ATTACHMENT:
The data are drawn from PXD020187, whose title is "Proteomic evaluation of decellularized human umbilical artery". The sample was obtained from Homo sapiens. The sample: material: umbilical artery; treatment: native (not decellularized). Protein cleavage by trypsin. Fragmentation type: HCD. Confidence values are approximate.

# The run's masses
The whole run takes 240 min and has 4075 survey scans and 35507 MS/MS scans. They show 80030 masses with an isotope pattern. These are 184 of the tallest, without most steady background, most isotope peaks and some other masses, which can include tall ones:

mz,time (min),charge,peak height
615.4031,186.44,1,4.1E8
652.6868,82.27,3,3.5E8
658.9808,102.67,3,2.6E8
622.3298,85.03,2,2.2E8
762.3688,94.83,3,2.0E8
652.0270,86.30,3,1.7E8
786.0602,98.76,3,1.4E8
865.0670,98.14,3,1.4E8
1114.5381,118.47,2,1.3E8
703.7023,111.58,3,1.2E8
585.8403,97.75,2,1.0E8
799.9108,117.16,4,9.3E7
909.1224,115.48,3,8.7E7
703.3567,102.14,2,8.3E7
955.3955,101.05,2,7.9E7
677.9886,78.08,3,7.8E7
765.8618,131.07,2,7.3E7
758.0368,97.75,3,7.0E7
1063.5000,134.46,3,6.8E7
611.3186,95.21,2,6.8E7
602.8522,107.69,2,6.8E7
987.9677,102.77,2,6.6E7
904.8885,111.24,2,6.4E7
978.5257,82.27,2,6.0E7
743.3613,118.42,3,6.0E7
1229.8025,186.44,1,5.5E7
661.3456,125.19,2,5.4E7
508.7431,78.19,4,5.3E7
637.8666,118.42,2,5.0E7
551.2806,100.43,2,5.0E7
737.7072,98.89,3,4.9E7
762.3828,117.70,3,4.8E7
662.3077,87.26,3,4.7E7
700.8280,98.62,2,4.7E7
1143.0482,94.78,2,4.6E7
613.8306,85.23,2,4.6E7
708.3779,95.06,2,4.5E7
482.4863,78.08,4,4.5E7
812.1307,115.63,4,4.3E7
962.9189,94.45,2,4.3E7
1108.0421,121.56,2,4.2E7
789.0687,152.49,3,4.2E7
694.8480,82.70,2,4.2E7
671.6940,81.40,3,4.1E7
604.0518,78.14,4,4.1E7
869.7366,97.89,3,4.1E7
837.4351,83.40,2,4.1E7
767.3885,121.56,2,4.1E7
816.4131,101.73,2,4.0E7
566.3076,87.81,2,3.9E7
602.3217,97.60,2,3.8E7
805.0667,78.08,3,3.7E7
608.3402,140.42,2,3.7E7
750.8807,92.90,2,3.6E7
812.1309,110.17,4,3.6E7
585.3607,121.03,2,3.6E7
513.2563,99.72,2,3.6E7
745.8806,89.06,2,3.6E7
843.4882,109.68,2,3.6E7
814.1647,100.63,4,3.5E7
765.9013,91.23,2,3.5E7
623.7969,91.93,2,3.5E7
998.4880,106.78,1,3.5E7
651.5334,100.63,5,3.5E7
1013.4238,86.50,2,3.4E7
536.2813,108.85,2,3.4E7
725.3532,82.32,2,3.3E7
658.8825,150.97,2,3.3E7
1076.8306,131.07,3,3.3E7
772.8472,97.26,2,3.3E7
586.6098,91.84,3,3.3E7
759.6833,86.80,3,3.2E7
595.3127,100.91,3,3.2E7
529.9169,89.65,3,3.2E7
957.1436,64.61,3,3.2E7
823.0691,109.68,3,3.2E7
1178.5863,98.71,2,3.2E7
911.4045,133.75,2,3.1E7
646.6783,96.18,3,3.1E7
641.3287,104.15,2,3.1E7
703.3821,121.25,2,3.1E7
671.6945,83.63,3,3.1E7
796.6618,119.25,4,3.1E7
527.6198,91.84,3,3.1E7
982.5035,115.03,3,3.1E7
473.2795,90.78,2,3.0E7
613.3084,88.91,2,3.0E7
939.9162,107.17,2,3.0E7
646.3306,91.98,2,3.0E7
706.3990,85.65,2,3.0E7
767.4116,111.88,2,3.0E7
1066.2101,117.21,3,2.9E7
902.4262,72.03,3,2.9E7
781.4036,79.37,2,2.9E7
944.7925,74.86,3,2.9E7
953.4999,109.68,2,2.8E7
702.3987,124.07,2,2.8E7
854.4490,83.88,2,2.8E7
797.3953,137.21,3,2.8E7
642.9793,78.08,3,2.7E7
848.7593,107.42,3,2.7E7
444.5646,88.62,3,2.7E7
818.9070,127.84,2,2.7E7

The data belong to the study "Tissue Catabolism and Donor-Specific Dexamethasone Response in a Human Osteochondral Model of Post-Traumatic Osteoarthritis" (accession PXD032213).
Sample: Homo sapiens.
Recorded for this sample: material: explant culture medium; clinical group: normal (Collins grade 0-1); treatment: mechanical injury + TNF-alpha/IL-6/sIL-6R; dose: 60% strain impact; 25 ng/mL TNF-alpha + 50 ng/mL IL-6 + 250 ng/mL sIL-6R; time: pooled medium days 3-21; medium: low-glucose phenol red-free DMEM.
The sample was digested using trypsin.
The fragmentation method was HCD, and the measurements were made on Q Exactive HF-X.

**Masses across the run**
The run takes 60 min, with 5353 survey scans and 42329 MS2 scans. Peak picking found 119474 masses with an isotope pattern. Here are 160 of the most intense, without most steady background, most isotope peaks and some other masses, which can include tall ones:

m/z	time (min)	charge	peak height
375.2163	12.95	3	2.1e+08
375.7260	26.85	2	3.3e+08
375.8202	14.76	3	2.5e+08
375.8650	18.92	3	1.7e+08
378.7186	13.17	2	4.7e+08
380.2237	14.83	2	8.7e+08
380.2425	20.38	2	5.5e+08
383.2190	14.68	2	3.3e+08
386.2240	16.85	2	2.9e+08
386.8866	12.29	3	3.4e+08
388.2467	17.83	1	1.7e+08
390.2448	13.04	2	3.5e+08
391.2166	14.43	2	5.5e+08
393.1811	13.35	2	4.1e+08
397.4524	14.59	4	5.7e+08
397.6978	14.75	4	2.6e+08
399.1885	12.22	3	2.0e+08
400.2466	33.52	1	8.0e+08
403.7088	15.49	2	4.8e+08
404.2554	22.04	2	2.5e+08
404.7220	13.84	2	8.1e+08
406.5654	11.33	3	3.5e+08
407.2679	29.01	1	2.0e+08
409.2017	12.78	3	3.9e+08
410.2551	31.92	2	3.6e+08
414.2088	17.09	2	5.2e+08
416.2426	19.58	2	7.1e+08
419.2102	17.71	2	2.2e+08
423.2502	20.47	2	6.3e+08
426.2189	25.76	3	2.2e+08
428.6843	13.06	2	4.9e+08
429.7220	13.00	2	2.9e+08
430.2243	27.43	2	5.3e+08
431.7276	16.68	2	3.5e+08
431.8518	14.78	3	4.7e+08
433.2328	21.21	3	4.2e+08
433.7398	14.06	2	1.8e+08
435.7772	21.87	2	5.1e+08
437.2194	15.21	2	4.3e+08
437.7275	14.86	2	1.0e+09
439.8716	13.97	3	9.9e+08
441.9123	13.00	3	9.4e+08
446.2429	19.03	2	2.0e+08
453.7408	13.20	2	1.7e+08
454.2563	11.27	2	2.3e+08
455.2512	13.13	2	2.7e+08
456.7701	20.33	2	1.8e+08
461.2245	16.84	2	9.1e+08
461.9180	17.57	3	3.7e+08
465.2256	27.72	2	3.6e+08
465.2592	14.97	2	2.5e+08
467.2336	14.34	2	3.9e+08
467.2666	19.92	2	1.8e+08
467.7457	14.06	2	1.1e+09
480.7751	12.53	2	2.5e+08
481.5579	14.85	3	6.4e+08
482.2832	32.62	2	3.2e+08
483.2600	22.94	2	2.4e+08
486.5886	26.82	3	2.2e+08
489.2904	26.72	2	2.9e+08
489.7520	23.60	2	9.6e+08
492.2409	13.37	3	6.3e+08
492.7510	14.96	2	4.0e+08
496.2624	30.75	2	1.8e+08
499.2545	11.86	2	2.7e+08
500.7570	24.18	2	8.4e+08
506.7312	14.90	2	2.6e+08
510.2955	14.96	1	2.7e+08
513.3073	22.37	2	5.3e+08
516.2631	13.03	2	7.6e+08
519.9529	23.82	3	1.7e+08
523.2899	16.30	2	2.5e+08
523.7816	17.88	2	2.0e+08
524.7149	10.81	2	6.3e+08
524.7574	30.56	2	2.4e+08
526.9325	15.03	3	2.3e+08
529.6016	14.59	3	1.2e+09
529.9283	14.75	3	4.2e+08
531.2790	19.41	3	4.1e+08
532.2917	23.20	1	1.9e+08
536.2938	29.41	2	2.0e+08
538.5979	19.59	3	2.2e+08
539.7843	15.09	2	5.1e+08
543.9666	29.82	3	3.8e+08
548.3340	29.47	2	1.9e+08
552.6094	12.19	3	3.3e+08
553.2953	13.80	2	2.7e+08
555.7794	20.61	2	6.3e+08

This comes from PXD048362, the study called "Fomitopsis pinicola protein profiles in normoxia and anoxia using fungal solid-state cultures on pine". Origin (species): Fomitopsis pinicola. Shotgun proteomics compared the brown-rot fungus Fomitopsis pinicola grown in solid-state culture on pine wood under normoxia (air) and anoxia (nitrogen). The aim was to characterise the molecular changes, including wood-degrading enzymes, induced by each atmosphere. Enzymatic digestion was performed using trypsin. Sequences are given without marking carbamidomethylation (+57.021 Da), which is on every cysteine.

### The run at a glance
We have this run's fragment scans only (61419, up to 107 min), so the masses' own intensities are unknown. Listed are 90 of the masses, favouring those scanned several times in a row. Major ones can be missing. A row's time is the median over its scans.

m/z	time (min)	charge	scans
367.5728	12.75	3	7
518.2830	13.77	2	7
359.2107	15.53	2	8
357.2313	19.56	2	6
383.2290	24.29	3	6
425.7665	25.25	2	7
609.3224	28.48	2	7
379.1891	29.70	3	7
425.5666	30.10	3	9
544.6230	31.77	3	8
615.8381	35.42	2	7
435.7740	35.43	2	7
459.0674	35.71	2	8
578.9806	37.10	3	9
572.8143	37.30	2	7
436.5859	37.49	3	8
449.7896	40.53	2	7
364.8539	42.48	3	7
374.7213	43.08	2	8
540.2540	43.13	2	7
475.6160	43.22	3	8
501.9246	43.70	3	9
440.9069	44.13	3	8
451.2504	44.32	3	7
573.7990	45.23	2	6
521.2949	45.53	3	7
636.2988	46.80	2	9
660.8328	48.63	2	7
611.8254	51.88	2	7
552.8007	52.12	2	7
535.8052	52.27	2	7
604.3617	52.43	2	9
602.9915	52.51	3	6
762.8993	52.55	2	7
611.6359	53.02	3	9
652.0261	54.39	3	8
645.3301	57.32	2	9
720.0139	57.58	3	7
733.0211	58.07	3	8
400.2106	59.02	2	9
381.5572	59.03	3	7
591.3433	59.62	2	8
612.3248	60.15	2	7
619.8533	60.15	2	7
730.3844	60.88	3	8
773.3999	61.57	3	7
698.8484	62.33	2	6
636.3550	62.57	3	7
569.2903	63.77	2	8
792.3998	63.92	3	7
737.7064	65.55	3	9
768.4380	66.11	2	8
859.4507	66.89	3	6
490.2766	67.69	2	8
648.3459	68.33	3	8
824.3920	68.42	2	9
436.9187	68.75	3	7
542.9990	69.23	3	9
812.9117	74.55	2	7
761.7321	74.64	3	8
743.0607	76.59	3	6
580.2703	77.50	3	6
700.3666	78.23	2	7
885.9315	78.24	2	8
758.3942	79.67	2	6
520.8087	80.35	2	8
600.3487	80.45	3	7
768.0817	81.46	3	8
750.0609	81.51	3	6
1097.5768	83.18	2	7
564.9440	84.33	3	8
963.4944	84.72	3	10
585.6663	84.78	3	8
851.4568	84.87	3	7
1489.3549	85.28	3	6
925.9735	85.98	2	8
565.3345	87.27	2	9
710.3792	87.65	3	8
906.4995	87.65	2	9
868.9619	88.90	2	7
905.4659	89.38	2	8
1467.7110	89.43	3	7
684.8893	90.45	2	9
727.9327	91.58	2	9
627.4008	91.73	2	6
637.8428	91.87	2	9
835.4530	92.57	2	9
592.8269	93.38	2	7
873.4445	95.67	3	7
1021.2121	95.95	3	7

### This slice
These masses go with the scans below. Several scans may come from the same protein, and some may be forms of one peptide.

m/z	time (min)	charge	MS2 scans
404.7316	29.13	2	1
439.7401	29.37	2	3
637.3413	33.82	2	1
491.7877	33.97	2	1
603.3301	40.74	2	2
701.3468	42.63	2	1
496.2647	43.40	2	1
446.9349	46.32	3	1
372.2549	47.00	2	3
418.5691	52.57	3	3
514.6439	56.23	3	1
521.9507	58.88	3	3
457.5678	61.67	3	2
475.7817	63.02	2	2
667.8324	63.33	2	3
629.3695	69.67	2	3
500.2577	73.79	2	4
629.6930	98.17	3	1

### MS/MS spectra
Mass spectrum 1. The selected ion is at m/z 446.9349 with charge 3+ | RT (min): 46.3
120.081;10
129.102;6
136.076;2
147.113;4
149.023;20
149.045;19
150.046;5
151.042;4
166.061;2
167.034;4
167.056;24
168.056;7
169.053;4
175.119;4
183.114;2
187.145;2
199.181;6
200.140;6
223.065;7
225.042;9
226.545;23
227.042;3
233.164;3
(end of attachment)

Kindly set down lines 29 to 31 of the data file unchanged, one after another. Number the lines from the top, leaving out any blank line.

743.3613,118.42,3,6.0E7
1229.8025,186.44,1,5.5E7
661.3456,125.19,2,5.4E7